But in most other respects this is fascism, at least as I learned about it in high school. It’s authoritarian, exalting the power of the “great man” who is cruel (Putin, Kim, etc.) It blames our problems on unpopular minorities and foreigners. It’s deeply sexist, with more sympathy for men who are proven sexual predators than women who are victims. It engages in the big lie, day after day. It demonizes the media. It’s xenophobic, hostile to multinational institutions like NATO, the EU, the UN, the WTO, etc. It rejects modern science, and indeed any form of expertise, substituting a faith-based reality. It dismisses examples of police brutality against the poor, while whining when their own members are investigated for corruption.

Conservatives knew all this in 2016, when most preferred a more principled (or at least less unprincipled) conservative. Someone who believed that Congress should make decisions on federal spending, not the President. Now they’ve made a pact with the devil.

So I completely reject modern leftism and modern conservatism. I want nothing to do with either ideology. That doesn’t mean I reject the people–some of my best friends are conservatives and leftists. That’s fine, they are merely misguided. But their ideology is truly evil.

PS. Feel free to leave comments telling me that my ideology is also evil. I’m not a leftist or a fascist, so I won’t delete them.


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43 Responses to “Why modern leftism and modern conservatism are both evil”

  1. Gravatar of JG JG
    12. March 2019 at 15:01

    you are a utilitarian. By definition utilitarianism permits evil. Just relax and take it easy. You need some rest. JG

  2. Gravatar of Christian List Christian List
    12. March 2019 at 15:06

    I still think leftism is way more evil in reality. Modern conservatism is just bla bla, they don’t get anything done ever. It’s completely different with leftism. They actually get things done. A lot of things.

    I don’t think your ideology is evil. But Talleyrand might say: It’s worse than evil, it is naïve.

  3. Gravatar of Lorenzo from Oz Lorenzo from Oz
    12. March 2019 at 15:24

    Sigh, the fascism thing again. There are other forms of right wing authoritarianism and nationalist populism than fascism.

    At the heart of fascism is the fetishisation of violence and military virtues. That is why proper fascist movements have paramilitary wings and why fascism in power is destructive of international order.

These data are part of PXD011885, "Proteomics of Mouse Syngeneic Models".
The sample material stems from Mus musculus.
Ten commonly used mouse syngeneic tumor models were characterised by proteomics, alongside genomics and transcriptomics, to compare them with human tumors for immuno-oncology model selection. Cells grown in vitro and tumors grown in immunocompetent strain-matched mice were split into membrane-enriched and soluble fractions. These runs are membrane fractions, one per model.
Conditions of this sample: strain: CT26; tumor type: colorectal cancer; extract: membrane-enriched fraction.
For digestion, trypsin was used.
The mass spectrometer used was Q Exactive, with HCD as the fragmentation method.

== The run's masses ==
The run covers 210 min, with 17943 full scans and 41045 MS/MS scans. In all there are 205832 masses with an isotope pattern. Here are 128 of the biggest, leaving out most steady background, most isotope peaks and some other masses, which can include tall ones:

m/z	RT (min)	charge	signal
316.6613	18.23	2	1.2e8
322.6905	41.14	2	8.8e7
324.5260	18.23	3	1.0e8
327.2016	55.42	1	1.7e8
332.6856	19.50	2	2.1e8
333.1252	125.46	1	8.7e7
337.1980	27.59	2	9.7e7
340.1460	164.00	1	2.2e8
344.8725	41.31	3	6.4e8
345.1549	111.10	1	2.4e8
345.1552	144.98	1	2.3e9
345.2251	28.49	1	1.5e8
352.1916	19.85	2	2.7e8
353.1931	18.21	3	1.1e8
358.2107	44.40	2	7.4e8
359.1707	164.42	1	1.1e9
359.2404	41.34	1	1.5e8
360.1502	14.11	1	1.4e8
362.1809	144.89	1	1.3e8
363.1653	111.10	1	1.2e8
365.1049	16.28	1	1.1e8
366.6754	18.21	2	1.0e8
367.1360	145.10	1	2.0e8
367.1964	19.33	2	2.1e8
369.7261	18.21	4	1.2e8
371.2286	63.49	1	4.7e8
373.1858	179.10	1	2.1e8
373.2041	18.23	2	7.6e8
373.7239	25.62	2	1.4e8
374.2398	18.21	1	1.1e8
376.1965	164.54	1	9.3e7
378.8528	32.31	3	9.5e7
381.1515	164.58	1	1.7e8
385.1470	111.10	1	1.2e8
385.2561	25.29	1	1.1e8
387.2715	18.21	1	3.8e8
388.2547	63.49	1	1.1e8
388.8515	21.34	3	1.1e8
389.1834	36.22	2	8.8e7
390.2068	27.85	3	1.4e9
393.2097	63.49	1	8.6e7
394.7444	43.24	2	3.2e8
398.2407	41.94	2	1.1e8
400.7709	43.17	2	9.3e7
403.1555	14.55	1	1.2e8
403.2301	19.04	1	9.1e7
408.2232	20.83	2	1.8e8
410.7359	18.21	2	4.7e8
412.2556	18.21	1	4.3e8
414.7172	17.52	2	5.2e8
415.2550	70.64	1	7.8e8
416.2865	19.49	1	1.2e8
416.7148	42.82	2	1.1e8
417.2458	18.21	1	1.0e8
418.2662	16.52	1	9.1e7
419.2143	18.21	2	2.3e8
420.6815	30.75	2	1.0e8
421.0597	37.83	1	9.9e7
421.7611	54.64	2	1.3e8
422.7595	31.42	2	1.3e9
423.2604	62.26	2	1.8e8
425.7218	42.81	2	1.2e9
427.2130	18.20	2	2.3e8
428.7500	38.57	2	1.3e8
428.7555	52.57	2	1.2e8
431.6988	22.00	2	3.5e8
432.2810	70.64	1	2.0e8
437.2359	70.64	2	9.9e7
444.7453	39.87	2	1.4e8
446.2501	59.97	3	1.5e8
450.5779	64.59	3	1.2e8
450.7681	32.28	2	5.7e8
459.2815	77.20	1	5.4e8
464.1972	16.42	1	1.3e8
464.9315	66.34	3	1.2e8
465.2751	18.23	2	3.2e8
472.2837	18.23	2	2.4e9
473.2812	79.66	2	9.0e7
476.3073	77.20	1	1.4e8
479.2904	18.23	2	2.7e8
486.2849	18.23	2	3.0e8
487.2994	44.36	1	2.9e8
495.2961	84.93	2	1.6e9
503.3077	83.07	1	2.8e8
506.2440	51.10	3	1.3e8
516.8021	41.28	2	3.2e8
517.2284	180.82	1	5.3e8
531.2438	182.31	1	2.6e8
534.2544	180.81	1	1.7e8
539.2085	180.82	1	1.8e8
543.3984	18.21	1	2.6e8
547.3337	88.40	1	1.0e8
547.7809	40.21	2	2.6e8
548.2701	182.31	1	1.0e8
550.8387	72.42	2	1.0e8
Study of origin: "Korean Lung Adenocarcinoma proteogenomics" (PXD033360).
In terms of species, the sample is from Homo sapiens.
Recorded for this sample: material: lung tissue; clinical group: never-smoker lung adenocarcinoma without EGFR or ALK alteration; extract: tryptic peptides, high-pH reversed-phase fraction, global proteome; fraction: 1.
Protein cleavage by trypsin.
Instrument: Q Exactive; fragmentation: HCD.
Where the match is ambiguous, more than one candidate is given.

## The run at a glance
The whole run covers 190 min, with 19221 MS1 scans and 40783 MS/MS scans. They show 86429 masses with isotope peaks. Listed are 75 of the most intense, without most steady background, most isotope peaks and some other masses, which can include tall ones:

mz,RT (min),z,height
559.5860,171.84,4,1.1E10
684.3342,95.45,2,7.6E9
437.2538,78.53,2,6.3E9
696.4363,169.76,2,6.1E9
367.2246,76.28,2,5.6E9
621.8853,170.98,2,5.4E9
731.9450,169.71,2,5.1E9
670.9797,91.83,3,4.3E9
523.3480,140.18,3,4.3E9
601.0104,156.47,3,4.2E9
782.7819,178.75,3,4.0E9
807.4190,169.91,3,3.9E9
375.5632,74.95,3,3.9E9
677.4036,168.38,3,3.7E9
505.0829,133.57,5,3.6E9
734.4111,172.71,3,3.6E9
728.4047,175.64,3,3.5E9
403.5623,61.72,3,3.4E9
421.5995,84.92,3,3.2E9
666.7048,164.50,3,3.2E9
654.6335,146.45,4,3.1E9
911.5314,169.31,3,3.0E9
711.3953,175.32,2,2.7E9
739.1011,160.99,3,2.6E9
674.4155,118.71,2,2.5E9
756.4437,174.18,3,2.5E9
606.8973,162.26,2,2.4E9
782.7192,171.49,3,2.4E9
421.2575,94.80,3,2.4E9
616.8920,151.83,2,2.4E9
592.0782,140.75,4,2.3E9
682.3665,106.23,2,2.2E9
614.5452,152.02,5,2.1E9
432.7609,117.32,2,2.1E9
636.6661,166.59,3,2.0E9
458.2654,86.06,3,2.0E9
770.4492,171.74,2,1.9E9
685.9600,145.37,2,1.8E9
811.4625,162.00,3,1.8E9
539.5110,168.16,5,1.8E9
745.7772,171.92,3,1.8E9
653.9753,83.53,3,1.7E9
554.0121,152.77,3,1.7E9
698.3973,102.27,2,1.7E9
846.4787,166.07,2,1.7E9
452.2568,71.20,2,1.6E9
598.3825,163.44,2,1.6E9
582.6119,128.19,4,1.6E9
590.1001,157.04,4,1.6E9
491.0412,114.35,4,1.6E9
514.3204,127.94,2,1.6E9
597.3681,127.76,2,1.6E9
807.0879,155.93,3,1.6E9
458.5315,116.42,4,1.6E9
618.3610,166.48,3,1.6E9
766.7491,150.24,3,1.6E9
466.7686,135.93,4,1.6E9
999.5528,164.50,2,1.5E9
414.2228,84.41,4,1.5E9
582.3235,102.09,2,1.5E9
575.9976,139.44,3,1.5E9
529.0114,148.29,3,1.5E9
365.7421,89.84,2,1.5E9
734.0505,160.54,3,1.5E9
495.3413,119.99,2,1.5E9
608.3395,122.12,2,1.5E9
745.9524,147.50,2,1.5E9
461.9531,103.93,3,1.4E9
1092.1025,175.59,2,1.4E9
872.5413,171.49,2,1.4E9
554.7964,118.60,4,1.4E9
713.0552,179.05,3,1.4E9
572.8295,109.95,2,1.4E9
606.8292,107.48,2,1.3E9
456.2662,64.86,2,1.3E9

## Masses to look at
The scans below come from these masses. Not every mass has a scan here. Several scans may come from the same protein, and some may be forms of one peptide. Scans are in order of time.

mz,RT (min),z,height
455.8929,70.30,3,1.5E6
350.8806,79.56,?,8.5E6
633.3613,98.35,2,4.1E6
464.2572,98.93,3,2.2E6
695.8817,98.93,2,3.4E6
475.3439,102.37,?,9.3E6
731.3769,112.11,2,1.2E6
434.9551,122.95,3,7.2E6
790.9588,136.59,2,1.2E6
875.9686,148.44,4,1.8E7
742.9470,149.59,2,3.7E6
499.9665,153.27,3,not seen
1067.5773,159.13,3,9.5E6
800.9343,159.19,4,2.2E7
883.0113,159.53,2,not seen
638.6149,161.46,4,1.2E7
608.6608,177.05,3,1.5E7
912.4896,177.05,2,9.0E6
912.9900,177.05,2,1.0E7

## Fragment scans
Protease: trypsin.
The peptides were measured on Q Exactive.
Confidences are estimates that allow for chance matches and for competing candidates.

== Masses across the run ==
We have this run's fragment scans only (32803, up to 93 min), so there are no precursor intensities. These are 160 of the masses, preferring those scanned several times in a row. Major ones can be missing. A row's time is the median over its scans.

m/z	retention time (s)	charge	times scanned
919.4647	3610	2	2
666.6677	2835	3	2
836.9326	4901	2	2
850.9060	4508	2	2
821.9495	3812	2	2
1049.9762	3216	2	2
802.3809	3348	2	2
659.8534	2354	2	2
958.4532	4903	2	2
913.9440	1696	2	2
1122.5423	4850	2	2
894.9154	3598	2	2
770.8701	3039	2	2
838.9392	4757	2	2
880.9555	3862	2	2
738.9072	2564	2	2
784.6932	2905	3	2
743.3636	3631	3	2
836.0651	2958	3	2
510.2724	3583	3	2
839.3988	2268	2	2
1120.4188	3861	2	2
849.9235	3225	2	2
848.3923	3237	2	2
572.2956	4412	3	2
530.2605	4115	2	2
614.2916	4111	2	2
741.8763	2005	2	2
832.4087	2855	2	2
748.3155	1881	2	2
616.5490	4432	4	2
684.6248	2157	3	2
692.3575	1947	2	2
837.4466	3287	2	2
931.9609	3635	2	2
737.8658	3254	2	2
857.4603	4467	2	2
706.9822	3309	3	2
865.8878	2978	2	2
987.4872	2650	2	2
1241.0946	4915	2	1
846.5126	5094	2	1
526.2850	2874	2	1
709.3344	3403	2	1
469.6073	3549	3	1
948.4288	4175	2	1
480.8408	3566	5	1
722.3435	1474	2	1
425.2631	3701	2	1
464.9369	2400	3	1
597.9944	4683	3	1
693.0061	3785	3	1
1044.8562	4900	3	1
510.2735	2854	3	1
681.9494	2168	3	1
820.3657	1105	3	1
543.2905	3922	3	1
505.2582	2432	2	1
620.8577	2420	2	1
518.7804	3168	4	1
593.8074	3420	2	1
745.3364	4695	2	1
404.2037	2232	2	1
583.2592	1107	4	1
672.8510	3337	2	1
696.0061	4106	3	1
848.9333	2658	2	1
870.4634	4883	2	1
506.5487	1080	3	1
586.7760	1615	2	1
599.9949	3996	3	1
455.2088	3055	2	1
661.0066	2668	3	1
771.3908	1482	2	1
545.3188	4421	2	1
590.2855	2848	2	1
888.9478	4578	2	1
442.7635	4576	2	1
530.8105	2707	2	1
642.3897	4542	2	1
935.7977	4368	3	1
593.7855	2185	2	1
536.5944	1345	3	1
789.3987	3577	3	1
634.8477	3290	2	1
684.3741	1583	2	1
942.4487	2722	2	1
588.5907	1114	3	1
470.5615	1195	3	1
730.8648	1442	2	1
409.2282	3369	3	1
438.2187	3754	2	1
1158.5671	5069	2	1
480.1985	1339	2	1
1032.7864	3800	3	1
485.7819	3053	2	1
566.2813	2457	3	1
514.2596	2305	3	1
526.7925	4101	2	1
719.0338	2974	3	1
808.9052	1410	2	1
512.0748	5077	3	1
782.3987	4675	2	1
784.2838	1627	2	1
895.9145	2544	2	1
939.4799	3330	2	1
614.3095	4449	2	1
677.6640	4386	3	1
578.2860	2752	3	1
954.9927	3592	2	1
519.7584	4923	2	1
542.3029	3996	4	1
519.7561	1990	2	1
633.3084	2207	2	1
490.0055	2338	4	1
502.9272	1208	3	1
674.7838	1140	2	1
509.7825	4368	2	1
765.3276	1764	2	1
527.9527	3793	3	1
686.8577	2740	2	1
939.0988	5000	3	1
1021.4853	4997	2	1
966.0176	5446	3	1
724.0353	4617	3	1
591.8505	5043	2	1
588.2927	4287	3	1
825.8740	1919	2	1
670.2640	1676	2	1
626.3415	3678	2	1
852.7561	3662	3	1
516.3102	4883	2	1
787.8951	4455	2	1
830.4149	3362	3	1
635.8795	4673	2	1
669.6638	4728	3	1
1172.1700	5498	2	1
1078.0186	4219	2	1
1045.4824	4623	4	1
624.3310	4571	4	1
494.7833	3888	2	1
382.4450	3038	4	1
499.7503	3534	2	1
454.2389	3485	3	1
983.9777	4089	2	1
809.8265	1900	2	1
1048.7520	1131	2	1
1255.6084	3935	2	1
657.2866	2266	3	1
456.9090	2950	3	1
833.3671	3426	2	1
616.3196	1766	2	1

The “fascist! fascist!” game is all about moral grandstanding ( https://philarchive.org/rec/JUSMG ) and poisoning public debate via the status-mongering slur in replace of argument.

  4. Gravatar of Lorenzo from Oz Lorenzo from Oz
    12. March 2019 at 15:24

    Sigh, the fascism thing again. There are other forms of right wing authoritarianism and nationalist populism than fascism.

    At the heart of fascism is the fetishisation of violence and military virtues. That is why proper fascist movements have paramilitary wings and why fascism in power is destructive of international order.

    The “fascist! fascist!” game is all about moral grandstanding ( https://philarchive.org/rec/JUSMG ) and poisoning public debate via the status-mongering slur in replace of argument.

  5. Gravatar of Lorenzo from Oz Lorenzo from Oz
    12. March 2019 at 15:25

    Got no idea how I double posted. Should read: The “fascist! fascist!” point-and-shriek game is …”

  6. Gravatar of Russ Abbott Russ Abbott
    12. March 2019 at 15:42

    You don’t usually do this, but in this post you create extreme positions and then label them as if they represent the positions of large well-defined portions of the population. For example, Elizabeth Warren is generally considered to be relatively far left. Yet she agrees with most of neo-liberalism. On the other side, Republicans don’t have an ideology at all. They simply represent greed, either their own or that of their donors. They say whatever they think will further that objective. But what they say has nothing to do with what they believe or want to achieve.